And then we read how Moses took the blood from the animals they had sacrificed and he sprinkled the blood on the people, while saying: ‘This is the blood of the covenant that the Lord has made with you.’ And so, there’s the idea of the sprinkling.
And you see, the blood from the sacrifices was to remind the people of their need for forgiveness. Yes, they promised to do everything the Lord said, and they promised to abide by the terms of the covenant, and to obey the Lord. But the fact was: they’re weren’t able to do all that the Lord had said; and they weren’t able to obey him perfectly.
And they weren’t able to obey, because they were sinners, who sin continually against the Lord. And so, Moses sprinkled the blood on them that day to remind them of their need for forgiveness. But the blood also reminded them of God’s willingness to forgive them and to wash them and to cleanse them by the blood of the Lord Jesus Christ. You see, that’s what all those bloody sacrifices in the Old Testament were for. They were point forward to the coming of the Lord Jesus into the world, and to the time when he would offer himself on the cross as the perfect sacrifice to take away our sins for ever. And by his blood, shed on the cross, our sins are washed away for ever; our guilty conscience is cleansed for ever; and we have peace with God for ever.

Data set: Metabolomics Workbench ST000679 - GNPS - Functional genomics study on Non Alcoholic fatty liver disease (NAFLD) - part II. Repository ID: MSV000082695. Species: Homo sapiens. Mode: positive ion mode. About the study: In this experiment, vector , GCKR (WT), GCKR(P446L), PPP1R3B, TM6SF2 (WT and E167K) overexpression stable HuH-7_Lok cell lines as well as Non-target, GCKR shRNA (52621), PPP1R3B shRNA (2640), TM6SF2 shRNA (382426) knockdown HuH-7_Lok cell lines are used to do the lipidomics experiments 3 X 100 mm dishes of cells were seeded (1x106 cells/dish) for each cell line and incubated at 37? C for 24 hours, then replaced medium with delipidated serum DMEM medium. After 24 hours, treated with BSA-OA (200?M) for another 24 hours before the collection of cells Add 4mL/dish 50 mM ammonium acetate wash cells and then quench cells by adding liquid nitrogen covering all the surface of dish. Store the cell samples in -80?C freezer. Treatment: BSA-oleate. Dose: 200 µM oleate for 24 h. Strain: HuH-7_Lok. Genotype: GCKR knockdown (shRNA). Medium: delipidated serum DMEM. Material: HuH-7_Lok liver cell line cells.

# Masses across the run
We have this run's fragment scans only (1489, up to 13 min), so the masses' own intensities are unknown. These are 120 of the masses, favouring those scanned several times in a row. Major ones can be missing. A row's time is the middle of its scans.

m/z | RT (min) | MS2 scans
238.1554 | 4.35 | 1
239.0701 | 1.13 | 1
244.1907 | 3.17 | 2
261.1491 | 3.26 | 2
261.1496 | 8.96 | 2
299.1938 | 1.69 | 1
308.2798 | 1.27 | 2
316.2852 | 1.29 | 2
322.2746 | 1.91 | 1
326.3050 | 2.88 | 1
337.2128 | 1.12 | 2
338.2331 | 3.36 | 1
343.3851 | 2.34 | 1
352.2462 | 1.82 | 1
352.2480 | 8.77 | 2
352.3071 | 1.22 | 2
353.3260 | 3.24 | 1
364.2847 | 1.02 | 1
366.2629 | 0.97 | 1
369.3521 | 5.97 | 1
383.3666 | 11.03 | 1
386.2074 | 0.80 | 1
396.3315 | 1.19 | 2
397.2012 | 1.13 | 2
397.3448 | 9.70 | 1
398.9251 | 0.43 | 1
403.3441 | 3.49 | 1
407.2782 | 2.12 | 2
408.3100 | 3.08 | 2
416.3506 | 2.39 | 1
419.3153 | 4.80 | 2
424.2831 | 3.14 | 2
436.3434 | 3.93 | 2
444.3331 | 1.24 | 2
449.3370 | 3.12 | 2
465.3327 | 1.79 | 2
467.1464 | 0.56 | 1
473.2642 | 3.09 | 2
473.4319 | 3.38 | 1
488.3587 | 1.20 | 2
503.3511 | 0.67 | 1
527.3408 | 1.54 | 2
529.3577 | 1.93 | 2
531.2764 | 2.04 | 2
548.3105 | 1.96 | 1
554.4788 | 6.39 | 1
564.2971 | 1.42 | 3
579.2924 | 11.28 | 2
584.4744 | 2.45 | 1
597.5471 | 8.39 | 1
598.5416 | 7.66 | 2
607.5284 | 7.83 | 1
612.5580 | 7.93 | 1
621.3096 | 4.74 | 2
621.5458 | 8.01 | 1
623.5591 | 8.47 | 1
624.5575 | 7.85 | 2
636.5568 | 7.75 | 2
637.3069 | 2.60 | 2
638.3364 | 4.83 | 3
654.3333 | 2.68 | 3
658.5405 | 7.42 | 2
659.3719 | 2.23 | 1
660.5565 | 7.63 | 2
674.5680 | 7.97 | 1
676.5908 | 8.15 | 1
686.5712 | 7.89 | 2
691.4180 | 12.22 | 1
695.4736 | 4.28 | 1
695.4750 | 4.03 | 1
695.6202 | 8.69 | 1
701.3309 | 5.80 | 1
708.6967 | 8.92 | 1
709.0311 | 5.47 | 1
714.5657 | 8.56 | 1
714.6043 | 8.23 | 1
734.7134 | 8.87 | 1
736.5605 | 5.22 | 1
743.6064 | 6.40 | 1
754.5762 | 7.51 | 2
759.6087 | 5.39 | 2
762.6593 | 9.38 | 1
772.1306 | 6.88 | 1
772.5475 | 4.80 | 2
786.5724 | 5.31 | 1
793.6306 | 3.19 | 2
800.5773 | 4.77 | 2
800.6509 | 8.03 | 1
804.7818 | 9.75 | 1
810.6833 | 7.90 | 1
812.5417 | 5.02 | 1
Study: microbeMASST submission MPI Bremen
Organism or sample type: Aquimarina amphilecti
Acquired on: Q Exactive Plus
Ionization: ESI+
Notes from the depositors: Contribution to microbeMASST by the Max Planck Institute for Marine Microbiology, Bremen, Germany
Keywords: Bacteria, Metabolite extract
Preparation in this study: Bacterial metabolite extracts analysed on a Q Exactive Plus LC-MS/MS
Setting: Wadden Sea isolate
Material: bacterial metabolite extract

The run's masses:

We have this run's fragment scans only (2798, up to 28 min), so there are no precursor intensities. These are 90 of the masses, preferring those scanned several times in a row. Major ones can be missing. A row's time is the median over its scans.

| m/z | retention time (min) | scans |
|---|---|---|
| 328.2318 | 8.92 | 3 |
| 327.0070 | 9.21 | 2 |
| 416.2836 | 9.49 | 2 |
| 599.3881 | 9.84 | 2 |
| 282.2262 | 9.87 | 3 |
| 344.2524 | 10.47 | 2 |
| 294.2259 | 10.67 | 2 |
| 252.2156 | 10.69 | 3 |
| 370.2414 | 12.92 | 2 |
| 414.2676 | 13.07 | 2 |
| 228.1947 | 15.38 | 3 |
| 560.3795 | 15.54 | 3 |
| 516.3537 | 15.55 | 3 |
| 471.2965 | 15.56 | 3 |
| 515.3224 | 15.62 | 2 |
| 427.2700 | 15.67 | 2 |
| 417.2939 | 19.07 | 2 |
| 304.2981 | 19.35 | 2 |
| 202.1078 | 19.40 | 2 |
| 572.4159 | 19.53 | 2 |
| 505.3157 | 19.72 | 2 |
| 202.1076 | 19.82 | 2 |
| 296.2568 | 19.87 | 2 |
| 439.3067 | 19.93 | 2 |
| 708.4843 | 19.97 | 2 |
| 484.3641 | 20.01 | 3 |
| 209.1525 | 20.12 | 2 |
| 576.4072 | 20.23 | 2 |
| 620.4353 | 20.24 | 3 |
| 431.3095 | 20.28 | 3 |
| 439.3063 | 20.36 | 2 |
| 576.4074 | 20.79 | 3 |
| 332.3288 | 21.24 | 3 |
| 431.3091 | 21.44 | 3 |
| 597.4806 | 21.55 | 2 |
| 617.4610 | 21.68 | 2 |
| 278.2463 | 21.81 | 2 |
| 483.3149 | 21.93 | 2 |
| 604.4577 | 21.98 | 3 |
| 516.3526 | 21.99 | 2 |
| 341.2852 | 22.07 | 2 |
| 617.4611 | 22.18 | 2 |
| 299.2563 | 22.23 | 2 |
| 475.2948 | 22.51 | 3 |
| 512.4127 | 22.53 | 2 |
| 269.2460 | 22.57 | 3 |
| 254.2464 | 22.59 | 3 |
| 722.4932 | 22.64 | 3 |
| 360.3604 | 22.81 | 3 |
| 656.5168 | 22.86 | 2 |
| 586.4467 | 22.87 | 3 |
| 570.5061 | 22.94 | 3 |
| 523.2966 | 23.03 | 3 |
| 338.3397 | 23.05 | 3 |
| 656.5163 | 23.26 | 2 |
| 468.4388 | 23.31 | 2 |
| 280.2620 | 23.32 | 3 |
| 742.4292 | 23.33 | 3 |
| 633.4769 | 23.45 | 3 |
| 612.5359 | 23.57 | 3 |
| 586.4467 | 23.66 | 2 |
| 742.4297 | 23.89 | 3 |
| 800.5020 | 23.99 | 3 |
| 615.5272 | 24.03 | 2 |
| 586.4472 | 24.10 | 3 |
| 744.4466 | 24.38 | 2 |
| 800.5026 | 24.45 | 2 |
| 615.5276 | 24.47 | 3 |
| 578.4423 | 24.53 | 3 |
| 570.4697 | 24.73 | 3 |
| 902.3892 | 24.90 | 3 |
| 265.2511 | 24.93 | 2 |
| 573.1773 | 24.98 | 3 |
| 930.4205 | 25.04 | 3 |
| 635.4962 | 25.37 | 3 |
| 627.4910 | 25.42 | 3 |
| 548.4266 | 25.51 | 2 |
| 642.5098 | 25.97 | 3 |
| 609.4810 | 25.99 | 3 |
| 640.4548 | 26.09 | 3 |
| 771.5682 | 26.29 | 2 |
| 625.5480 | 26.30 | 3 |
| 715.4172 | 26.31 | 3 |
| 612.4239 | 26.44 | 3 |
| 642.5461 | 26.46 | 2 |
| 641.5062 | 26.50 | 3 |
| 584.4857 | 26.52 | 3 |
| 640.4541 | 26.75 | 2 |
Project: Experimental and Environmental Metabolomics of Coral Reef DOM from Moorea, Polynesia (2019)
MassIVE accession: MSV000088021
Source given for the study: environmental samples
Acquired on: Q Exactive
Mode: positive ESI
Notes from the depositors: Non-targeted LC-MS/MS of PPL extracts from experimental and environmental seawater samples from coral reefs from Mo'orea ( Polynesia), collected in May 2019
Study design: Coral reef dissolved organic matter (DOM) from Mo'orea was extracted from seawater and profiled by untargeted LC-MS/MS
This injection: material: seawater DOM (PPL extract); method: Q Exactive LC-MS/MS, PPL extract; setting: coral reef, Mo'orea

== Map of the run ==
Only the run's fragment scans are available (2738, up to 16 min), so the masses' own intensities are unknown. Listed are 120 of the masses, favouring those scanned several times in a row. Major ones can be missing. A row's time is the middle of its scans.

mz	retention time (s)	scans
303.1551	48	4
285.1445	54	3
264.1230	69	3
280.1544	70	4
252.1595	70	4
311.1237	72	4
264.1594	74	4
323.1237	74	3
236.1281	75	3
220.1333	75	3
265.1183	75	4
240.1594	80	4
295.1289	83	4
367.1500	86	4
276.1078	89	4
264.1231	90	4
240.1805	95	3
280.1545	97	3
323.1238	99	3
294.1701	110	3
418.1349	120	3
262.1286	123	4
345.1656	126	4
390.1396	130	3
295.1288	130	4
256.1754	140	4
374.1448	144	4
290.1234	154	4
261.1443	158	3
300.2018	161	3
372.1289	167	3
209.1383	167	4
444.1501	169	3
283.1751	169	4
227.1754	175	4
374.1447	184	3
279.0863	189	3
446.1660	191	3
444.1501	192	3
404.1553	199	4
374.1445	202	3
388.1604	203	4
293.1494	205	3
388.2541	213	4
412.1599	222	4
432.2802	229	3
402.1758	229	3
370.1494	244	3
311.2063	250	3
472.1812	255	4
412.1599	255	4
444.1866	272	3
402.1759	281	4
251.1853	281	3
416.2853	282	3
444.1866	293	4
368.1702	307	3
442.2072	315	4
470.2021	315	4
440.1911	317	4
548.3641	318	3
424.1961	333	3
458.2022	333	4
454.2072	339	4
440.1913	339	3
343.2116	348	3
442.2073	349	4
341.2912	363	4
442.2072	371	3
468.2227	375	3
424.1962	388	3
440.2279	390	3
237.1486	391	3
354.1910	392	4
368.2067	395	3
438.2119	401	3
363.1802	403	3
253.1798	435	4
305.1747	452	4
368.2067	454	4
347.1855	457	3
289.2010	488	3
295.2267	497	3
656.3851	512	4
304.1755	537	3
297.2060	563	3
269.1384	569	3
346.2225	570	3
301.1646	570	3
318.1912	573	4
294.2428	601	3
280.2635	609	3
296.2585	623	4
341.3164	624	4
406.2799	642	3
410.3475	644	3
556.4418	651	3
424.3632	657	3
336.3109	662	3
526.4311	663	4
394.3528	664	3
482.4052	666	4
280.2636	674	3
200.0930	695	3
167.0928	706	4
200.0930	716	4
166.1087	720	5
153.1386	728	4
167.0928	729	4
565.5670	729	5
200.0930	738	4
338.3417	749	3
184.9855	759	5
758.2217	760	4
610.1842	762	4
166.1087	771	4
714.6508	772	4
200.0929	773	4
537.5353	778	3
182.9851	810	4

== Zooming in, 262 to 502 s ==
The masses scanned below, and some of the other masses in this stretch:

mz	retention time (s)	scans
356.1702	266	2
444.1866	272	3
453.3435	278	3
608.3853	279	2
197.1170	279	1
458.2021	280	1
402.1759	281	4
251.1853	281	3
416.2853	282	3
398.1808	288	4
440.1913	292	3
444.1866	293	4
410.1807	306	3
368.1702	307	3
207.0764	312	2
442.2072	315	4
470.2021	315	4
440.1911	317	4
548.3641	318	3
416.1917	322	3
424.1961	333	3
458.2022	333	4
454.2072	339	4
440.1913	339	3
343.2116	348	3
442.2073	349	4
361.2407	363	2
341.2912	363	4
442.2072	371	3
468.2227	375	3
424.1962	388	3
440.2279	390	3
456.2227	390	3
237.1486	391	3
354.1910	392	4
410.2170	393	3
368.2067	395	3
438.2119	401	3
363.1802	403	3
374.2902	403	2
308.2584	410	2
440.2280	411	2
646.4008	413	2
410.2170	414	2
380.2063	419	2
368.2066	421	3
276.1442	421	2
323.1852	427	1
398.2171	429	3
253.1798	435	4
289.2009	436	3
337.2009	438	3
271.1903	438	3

So, at Mount Sinai, the people promised to obey the Lord; and Moses sprinkled them with blood to remind them of their need for forgiveness and to remind them of God’s willingness to forgive them for the sake of Christ. And now Peter takes those two ideas — obedience and sprinkling — and applies them to his readers and to every believer. Before the world was made, God the Father foreknew us: he set his love on us and he chose us and he decided to give us salvation and eternal life. Then, in due course, God the Holy Spirit came into our life and enabled us to believe the good news, so that we were set apart from those who don’t believe in order to belong to God. And having become members of God’s people, we’re to obey the Lord Jesus, doing his will, keeping his commandments, walking in his ways. We’re to do that for the rest of our lives. And having believed, we’re sprinkled, washed, cleansed by his blood. So, instead of treating us as our sins deserve, and condemning us as lawbreakers, God forgives us for the sake of Christ who died to pay for our sins.
If Jesus Christ is your Saviour, if you trust in him, then you can rejoice: you can rejoice, because even though the world may hate you, and treat you as foolish for believing, God has loved you with an everlasting love.
And, if Jesus Christ is your Saviour, if you trust in him, then don’t be surprised if the world hates you, because you no longer belong to the world, but you belong to God.
And, if Jesus Christ is your Saviour, if you trust in him, then you need to understand that you’re to walk in his ways, and you’re to do his will, and you’re to obey him every day.
And if Jesus Christ is your Saviour, if you trust in him, then you can also rest in the knowledge that his blood covers over every single one of your sins so that there is peace with God for ever. Jesus Christ is the only Saviour of the world; and his blood speaks to us of God’s willingness to pardon all who believe in him.